The cover of Yellowface was no mistake. Against the plain mustard background, two human-sized eyes face the reader, foreshadowing the content.

June Hayward, plain and white, is casual friends with the beautiful and Asian Athena Liu. They are both authors – though Athena has seen bright success and June has seen none.

One night over drinks, Athena dies suddenly in front of June, leaving a first draft of her latest manuscript sitting on her desk. June calls 911, but not before stuffing the manuscript in her bag. Over the next weeks and months, she completes the manuscript, tightening, shaping, and omitting details from the novel about Chinese laborers during World War I. The book gets published and released to wide acclaim, while June struggles to come to terms with her theft, appropriation, plagiarism, and jealousy.

Author R. F. Kuang has said she based Athena on herself, and it’s not difficult to see the similarities. They share nearly the same pedigree. Kuang is twenty-seven years old, with degrees from Oxford and Cambridge, and one in process at Yale. She’s been nominated for the Hugo, Nebula, Locus, and World Fantasy awards and is a two-time New York Times bestseller.

One gets the sense that Kuang is laughing at herself and her industry, writing from June’s perspective and asking the question, “Who gets to tell a story?” In one scene, June follows Athena around a museum where Athena picks at the bones of the stories of Asian lives during the war like a vulture, saving the tastiest morsels for her manuscript. In another scene, Athena co-opts June’s traumatic event for her own short story. After Athena’s death, June turns the tables, taking Athena’s story as her own despite being white herself.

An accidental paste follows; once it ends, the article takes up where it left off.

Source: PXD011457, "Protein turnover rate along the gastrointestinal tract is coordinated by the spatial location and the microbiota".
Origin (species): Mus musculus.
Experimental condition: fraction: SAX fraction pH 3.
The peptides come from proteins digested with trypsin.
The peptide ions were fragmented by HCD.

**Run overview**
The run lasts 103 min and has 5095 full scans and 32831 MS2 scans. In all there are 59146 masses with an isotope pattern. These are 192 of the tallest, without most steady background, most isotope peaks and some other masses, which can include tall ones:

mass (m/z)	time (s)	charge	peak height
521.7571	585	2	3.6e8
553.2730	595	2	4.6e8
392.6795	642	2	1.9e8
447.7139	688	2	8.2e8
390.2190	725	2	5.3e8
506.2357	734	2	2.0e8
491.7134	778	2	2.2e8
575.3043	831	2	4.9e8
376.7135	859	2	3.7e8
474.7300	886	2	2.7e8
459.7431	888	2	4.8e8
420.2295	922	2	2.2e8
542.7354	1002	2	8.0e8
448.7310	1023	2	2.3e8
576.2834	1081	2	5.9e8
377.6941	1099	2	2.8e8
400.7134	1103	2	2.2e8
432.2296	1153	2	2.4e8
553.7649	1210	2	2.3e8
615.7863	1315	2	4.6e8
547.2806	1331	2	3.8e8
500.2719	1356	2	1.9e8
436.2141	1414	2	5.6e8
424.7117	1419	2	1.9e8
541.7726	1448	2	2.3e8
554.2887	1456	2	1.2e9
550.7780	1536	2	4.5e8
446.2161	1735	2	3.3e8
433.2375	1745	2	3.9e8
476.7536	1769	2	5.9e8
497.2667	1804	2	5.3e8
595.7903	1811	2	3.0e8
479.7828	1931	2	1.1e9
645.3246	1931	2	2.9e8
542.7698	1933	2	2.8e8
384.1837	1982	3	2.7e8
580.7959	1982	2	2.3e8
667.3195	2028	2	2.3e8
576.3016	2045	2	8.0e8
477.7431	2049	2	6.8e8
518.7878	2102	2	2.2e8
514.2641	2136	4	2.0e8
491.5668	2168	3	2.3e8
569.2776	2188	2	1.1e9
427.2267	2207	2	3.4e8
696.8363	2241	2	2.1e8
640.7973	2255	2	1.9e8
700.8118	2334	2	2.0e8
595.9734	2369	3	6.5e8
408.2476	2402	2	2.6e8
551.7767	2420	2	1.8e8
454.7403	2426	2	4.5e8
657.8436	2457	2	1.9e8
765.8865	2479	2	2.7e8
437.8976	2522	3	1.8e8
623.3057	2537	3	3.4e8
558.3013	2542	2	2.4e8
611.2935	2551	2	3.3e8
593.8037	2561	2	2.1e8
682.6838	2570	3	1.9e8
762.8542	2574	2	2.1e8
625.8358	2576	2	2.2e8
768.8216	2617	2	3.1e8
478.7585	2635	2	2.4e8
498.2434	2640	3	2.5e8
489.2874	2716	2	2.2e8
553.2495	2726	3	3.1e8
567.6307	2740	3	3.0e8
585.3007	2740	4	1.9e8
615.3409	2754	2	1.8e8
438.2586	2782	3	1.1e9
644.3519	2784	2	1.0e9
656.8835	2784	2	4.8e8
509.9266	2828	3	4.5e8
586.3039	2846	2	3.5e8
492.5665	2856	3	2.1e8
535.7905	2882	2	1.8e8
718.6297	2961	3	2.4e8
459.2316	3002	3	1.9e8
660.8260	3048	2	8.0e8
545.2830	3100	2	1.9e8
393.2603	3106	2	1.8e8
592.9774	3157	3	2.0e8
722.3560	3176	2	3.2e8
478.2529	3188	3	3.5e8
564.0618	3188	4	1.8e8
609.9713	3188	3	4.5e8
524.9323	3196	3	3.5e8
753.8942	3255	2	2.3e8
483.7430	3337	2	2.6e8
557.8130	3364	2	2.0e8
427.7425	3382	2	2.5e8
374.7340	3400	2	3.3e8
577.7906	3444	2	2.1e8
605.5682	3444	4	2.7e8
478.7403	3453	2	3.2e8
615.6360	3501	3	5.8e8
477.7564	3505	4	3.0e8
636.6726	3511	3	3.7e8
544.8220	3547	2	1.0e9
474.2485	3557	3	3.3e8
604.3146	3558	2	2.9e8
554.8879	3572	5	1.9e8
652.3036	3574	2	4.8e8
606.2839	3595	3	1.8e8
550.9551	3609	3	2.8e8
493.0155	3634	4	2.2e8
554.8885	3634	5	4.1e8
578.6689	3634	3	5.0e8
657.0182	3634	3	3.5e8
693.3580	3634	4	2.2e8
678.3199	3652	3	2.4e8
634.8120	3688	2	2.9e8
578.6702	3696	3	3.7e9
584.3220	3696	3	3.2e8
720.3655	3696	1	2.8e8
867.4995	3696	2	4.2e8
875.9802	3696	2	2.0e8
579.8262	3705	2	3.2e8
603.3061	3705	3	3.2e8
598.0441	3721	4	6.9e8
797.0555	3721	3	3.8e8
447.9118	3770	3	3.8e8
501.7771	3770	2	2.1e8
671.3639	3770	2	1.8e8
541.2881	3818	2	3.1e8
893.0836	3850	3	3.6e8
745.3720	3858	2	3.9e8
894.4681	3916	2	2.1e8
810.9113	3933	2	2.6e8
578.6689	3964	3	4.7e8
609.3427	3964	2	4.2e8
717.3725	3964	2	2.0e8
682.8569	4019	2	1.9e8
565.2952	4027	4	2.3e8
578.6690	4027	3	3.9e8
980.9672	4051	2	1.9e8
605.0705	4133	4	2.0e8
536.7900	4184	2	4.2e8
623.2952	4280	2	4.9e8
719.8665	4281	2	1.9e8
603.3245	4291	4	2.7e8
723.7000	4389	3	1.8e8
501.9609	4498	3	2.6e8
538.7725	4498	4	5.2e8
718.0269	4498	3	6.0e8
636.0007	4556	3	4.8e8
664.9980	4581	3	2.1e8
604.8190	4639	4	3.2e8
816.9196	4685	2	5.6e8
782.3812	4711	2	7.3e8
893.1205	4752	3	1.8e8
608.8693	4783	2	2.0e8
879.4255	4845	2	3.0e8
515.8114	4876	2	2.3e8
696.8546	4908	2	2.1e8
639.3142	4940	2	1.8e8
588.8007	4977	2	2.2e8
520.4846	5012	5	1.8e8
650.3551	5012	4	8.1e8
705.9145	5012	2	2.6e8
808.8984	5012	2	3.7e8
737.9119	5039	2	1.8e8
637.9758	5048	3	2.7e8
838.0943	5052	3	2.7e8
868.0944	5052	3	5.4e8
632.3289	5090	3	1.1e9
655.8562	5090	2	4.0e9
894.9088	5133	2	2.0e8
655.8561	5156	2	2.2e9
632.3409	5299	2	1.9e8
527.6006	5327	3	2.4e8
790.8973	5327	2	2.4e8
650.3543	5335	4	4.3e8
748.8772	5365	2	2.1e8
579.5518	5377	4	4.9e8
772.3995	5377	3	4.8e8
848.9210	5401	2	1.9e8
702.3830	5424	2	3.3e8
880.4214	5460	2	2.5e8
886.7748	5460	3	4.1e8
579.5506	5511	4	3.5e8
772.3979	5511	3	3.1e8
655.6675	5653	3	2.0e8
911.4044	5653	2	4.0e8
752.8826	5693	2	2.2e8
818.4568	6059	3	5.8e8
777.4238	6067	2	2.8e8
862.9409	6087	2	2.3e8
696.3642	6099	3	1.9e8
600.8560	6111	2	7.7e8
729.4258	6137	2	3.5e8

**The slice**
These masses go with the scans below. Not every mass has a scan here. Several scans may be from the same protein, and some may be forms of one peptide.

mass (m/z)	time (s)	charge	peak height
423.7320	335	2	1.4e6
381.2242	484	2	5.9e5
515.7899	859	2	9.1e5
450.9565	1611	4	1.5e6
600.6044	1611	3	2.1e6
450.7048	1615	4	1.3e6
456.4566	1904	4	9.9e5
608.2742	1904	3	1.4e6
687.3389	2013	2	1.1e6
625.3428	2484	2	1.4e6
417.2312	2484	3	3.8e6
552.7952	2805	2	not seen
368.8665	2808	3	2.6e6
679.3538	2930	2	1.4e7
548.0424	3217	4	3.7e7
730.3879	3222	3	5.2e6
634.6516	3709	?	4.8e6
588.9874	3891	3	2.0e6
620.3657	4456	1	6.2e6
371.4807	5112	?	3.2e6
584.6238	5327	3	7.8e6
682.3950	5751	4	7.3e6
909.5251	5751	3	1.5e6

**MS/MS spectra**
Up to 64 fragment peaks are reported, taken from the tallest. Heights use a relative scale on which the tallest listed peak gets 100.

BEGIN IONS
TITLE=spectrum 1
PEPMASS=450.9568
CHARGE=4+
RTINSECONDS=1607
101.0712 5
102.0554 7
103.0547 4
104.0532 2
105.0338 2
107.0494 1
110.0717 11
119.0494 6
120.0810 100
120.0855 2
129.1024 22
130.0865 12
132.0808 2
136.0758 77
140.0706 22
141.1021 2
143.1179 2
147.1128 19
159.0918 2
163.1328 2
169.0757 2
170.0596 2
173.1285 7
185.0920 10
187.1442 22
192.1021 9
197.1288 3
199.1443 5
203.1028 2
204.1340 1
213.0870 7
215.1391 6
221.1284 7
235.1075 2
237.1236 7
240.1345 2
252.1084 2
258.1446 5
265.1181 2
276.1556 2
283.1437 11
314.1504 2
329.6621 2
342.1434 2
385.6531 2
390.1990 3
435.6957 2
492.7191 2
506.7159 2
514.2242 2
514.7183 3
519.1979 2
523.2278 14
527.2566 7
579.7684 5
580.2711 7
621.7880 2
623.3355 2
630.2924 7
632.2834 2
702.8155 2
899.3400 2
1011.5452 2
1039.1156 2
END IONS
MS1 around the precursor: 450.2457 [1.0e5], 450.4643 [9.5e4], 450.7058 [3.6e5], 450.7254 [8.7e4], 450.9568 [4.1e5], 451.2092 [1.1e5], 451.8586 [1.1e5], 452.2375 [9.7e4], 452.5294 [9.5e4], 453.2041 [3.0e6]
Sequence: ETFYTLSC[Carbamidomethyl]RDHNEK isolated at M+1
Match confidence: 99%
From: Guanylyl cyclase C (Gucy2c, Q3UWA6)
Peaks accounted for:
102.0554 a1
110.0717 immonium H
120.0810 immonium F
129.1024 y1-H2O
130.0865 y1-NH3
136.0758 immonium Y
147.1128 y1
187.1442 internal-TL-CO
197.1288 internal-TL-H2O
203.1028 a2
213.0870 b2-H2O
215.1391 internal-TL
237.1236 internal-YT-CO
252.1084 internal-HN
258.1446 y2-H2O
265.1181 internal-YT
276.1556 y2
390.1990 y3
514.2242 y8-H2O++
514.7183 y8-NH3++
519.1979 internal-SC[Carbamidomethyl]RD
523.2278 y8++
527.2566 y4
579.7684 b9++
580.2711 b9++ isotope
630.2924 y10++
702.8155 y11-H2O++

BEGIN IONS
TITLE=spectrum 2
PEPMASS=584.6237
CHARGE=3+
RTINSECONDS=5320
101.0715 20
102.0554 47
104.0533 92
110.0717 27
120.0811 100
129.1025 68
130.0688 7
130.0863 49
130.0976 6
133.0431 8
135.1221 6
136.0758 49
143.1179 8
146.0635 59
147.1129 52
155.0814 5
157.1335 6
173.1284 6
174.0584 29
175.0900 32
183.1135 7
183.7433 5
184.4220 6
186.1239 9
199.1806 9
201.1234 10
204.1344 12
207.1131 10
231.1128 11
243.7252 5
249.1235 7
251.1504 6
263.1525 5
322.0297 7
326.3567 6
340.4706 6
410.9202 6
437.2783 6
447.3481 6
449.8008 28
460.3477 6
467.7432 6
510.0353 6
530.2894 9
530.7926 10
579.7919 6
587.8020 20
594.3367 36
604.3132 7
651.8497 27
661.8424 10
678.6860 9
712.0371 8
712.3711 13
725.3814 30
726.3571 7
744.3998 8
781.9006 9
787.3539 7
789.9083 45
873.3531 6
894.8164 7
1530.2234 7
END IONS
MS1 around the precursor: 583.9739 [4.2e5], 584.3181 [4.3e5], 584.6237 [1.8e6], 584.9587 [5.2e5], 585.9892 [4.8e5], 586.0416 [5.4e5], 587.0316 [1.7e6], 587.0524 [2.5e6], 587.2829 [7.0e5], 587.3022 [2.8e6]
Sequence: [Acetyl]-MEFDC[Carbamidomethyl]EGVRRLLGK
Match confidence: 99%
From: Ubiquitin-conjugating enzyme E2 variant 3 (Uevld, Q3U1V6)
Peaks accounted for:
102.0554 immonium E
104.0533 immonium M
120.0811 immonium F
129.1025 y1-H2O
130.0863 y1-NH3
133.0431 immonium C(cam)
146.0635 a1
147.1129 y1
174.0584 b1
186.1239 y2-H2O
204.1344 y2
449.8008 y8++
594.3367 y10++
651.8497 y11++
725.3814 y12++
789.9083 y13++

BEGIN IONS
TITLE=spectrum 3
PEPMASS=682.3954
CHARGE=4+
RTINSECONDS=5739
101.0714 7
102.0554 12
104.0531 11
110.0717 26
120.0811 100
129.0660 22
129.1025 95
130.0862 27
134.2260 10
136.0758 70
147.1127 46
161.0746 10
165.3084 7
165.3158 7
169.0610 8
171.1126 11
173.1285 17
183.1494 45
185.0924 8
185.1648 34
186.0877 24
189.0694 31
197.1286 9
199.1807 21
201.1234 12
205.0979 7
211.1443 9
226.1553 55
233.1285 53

Yellowface is a story about the harms we do when harm has been done to us, about who gets to tell the stories of others, about what it means to succeed and to whom our success belongs, and about racism in publishing and its flip side, tokenism.

One cannot help but think of Narcissus, who died staring at his reflection in a pool of water. How we can avoid narcissism unless we take a good, honest look at ourselves? How can we avoid the obsession with self that social media and success so easily produce?

Is it ironic that the eyes on the cover are what Athena calls “almond-shaped”? It is far too tempting to see my white self in them, like a mirror showing me all the ways I am complicit in an industry that too often centers and celebrates the wrong people.

There are no heroes in Yellowface; everyone is complicit in the deception: writers, editors, publishers, publicists, and readers. Yet, as one character says, “Writing is the closest thing we have to real magic. Writing is creating something out of nothing, it is opening doors to other lands. Writing gives you power to shape your own world when the real one hurts too much.”

And who doesn’t want that?